Father showing his son
how to find the right one.
Thanks for taking the time to read my 2-line poem. This image reminds me of how it can be and should be between a father and his child. Does it have to be a physical task? Does it have to be a traditionally masculine activity? Is this form of mentoring exclusive to sons? No, not necessarily, but I believe fathers should make it their highest priority to invest their time into their children.
I remember the first time that I took my son fishing. He was about 6 and excited to catch fish as many 6-year old boys would be. We drove for about an hour to a lake that I was told was consistently stocked with fish. We were both eager, but I was totally unprepared on a hot Summer afternoon. When I mean totally unprepared I mean totally unprepared! I acted on a spontaneous urge to try fishing. I think I had been buried in work and school for weeks and knew that my son and I had to do something.
Why I chose to fish instead of another activity is a head-scratcher because we could have skated at the local skate park because that was something we were already doing together. We could have gone to the movies because I knew how to watch movies. I must have thought that being on a lake would have been refreshing. Plus, I wanted to teach my son something. Whatever my dad and uncles taught me about fishing when I was a kid was somewhere lost in my memory banks. Fishing skills were zero.
A friend was kind enough to let us borrow a couple of fishing poles. We went to the tackle shop next to the lake but bought the wrong bait on this muggy day. I you can imagine after baking on a lake for 3 hours, the only thing we caught were sunburns. We were fried, hungry, tired, and majorly disappointed.
Are you old enough to remember the Looney Tunes character, Sylvester the Cat? Sylvester was me, and Sylvester’s son was my son saying in major disappointment, “Ohhh Father….” Yet, I n that massive failure of a fishing day, bonding occurred between my son that day. I didn’t have a smartphone then to distract me. My attention was on my son and the potential catch. There were times of silently staring into the water together. In between the silent and mostly frustrating moments, we sat and talked about stuff. We sat and talked about stuff. A lot of layers get peeled off revealing the soul when you have time to just talk. It’s worthwhile for the parents. It’s rewarding for the children.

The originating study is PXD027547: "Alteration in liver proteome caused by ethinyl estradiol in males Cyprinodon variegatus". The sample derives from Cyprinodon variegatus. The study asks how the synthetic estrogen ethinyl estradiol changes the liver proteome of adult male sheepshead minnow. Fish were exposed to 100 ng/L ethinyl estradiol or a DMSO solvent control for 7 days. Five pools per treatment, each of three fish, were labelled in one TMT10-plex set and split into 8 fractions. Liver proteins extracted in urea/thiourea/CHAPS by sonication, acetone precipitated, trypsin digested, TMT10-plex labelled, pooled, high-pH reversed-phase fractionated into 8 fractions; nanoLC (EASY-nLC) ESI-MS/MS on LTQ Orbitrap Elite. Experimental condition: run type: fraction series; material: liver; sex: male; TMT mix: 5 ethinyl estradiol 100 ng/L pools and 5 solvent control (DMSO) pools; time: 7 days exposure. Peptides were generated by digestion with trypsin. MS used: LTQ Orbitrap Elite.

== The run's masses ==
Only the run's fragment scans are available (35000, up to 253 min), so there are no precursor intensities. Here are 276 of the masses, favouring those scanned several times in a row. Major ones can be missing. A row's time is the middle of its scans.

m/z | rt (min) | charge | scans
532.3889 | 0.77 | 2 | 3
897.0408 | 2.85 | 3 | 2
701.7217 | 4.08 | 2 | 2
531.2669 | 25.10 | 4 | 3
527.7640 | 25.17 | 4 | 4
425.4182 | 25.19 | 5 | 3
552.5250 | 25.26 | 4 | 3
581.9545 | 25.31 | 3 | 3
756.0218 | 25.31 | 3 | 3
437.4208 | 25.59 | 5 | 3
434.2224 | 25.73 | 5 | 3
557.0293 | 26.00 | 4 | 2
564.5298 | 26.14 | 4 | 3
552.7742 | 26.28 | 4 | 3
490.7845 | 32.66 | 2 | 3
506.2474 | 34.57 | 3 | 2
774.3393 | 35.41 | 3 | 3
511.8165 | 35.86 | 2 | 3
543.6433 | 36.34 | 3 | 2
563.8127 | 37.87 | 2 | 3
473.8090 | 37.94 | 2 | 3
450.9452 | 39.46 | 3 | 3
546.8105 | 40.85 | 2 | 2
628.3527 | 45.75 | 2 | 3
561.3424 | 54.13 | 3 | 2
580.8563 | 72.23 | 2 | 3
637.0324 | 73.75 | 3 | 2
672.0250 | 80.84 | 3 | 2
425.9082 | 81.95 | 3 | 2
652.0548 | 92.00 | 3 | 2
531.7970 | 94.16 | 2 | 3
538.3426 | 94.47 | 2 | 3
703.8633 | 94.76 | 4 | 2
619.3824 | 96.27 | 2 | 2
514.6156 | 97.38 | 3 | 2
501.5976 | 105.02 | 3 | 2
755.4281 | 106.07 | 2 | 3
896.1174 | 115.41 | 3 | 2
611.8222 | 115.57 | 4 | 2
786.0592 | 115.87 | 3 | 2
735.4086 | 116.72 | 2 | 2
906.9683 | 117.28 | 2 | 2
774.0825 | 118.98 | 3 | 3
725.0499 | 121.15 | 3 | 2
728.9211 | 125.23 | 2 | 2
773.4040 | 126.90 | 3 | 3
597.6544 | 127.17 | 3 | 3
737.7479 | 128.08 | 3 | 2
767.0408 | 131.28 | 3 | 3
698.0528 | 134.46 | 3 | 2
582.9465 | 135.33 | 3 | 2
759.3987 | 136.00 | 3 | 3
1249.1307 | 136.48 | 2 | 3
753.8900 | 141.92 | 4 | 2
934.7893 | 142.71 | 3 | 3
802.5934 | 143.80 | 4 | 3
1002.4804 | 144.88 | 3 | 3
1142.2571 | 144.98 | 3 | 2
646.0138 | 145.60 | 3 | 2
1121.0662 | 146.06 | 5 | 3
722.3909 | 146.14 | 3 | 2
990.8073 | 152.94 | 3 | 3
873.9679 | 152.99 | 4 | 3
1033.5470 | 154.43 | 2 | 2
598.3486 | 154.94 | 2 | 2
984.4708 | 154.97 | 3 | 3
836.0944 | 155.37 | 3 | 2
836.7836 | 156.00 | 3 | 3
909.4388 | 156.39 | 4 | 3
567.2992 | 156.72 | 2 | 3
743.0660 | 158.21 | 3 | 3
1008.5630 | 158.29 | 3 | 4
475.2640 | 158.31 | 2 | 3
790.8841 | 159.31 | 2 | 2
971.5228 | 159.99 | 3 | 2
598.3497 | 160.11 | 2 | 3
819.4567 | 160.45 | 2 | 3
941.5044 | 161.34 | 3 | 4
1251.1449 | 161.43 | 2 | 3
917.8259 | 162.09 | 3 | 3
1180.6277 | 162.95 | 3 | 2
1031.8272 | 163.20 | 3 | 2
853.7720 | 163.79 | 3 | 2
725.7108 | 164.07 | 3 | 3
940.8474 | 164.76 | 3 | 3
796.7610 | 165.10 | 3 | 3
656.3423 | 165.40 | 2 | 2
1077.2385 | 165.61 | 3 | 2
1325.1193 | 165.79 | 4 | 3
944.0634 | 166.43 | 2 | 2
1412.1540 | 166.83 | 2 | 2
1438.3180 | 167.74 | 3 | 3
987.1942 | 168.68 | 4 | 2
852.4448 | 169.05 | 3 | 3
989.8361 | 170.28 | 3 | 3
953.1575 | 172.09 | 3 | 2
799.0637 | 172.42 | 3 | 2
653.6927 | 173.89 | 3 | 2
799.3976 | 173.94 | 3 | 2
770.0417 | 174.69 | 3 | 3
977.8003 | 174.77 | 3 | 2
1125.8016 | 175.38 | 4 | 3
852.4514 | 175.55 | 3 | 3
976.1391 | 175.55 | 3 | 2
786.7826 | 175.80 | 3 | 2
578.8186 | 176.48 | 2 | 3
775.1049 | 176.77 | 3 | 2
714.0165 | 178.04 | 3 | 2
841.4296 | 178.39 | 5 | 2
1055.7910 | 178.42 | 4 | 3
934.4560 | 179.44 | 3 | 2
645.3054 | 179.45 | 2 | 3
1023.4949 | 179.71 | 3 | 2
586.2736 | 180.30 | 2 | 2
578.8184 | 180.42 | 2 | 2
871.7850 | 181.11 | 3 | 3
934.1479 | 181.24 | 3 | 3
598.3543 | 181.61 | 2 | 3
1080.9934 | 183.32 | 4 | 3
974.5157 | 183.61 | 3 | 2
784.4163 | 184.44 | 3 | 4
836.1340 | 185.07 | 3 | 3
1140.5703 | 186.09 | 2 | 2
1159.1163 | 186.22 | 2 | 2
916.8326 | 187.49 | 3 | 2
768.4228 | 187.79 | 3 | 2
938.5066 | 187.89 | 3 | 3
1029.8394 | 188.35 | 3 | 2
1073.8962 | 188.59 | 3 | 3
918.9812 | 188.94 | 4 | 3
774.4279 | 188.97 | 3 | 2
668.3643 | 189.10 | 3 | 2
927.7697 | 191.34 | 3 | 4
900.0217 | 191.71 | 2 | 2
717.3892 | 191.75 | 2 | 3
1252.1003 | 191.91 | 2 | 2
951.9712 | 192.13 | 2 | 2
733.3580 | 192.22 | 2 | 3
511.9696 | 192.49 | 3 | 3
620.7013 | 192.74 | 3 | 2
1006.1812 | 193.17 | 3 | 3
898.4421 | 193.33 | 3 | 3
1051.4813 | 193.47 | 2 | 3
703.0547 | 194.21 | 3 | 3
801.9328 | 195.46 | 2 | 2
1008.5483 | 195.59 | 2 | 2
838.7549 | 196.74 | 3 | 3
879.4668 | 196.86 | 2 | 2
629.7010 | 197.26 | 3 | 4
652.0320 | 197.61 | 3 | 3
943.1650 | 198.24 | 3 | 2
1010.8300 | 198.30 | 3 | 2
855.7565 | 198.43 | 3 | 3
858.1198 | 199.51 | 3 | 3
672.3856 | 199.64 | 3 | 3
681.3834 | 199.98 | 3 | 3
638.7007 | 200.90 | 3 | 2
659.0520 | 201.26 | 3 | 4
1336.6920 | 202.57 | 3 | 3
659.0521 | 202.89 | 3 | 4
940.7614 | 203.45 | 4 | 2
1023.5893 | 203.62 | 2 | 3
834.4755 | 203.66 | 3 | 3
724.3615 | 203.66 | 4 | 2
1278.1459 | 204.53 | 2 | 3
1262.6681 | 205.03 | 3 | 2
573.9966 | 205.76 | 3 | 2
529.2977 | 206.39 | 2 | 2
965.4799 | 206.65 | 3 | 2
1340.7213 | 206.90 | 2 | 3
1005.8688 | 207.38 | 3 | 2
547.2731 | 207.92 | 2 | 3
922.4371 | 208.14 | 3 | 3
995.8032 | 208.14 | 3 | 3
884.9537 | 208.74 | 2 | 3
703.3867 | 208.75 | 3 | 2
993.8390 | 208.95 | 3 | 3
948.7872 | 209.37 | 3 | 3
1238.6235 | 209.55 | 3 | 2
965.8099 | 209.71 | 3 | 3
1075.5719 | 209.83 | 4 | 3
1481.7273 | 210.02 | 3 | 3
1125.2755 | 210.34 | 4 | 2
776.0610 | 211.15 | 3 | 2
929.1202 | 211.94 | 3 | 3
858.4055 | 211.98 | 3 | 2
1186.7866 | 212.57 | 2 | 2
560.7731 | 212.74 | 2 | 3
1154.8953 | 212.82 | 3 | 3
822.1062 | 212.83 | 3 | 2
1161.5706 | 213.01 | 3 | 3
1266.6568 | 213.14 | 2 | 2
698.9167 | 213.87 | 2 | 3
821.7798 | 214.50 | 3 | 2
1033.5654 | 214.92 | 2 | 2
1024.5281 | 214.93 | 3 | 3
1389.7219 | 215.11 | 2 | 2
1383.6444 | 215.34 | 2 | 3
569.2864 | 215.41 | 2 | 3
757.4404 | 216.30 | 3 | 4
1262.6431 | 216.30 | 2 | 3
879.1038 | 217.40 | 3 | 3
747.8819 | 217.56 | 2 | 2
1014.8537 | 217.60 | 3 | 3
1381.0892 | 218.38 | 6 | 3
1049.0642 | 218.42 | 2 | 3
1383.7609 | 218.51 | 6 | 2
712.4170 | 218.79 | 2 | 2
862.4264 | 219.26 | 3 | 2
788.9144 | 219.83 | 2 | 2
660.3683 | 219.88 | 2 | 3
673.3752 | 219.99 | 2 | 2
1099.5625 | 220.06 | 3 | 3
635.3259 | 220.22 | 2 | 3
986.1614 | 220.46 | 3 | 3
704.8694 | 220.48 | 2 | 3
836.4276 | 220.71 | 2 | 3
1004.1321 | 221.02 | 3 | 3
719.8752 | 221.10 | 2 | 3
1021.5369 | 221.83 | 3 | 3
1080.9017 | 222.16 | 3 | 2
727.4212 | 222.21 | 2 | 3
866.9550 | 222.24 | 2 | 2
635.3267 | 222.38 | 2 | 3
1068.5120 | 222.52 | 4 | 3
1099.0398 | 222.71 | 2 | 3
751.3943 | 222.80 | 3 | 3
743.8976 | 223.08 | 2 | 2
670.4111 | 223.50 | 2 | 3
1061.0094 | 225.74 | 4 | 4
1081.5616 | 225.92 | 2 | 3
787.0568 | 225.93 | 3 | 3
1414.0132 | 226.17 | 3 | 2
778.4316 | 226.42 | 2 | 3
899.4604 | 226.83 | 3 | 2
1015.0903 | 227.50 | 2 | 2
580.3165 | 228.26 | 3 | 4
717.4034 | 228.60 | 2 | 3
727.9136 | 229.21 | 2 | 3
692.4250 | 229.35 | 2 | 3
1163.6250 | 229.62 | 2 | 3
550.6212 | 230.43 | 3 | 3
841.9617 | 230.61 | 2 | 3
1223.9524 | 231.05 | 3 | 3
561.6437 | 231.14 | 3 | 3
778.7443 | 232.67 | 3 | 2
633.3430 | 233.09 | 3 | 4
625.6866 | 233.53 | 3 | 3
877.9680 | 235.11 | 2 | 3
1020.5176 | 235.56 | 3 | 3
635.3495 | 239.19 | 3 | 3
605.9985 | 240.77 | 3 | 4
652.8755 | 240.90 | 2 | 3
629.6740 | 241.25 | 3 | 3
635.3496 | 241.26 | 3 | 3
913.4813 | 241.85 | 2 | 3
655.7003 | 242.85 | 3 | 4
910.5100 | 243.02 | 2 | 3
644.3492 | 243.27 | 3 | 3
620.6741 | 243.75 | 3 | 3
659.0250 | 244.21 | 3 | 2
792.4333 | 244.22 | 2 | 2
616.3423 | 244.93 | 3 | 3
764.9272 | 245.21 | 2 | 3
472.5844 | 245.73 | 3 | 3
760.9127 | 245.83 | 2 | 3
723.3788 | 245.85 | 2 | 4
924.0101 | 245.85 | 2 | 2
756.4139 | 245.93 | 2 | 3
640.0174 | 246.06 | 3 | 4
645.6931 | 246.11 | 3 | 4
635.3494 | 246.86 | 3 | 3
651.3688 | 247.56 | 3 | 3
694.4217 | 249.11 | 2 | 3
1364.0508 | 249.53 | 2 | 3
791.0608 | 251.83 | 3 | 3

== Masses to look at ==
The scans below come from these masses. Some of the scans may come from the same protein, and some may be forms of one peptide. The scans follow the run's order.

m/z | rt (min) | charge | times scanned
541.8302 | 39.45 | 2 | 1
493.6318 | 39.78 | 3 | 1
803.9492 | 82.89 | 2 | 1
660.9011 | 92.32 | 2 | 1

Your children may witness you failing at a lot of things, but they will win when you invest your time with them.
Do you have a major fail moment? Feel free to share. Your comments are appreciated.
Thank you for teaching me how to fish.
Thank you for teaching me how to tie a necktie.
Thank you for yelling from the stands to keep swinging the bat even though I struck out 2 times during the game.
Thank you for correcting me when I was out of line with mom.
Thank you for walking with me to the playground the day after I got pushed down by the bully at school.
Thank you for letting me take a sip of your beer even when you knew I would spit it out.
Thank you for sword fighting with me even after you said that you were tired from work.
Thank you for teaching me how to shoot a BB gun.
Thank you for showing me how to use a sling shot.
Thank you for singing the song to every tv show theme even if you didn’t know the words.
Thank you for holding on to me on my first roller coaster ride.
Thank you for celebrating with me the first time I ever beat you in basketball.
Thank you for teaching me how to swing a hammer and change a tire. (Not at the same time.)
Thank you for helping me make my first secret clubhouse with chairs and a bedsheet.
Thank you for picking me up at the theater after I missed the last bus.
Thank you for helping me with my science project.
Thank you for picking me up from the principal’s office after I got in a fight and the first question you asked me was, “Did you win?”
Thank you for not being afraid to cry when I graduated.
Thank you for never giving up on me.
Thanks for being there for me like you said you would.
Happy Father’s Day to the men who chose to be dads. What can you add to this list of thanksgiving? This was the “from a son’s” version. If you are a daughter, what could you add to this list?
When friends and co-workers hijack my phone the results (without consent) are typically a marital status change on my FaceBook or a tweet about me loving Hello Kitty (although I do have much love for Batzmaru.) I don’t think my daughters are well versed in practical jokes yet, so I will gladly accept any hijacking they do as long as it doesn’t involve them buying something. Here are the latest.
I am thankful for my kids. I don’t bat 1.000 as a dad, but I will keep swinging.
I thought I was done with this post, but have a few more thoughts that need to be expressed. I spend a majority of my waking hours working as childrens pastor, and I see tons of children who do not have a father present in their lives. Many of them have never met or know their father. Much respect to the men who take the responsibility of being a father to their children. I had the privilege of having a father in my life. His constant presence in my life created a stability that I have taken 30 years into my own adult life. As imperfect as I am I have always had some kind of level-headedness because my dad was and still is. If you are a male and have children then be a man and be a dad to your children. So many of them do not.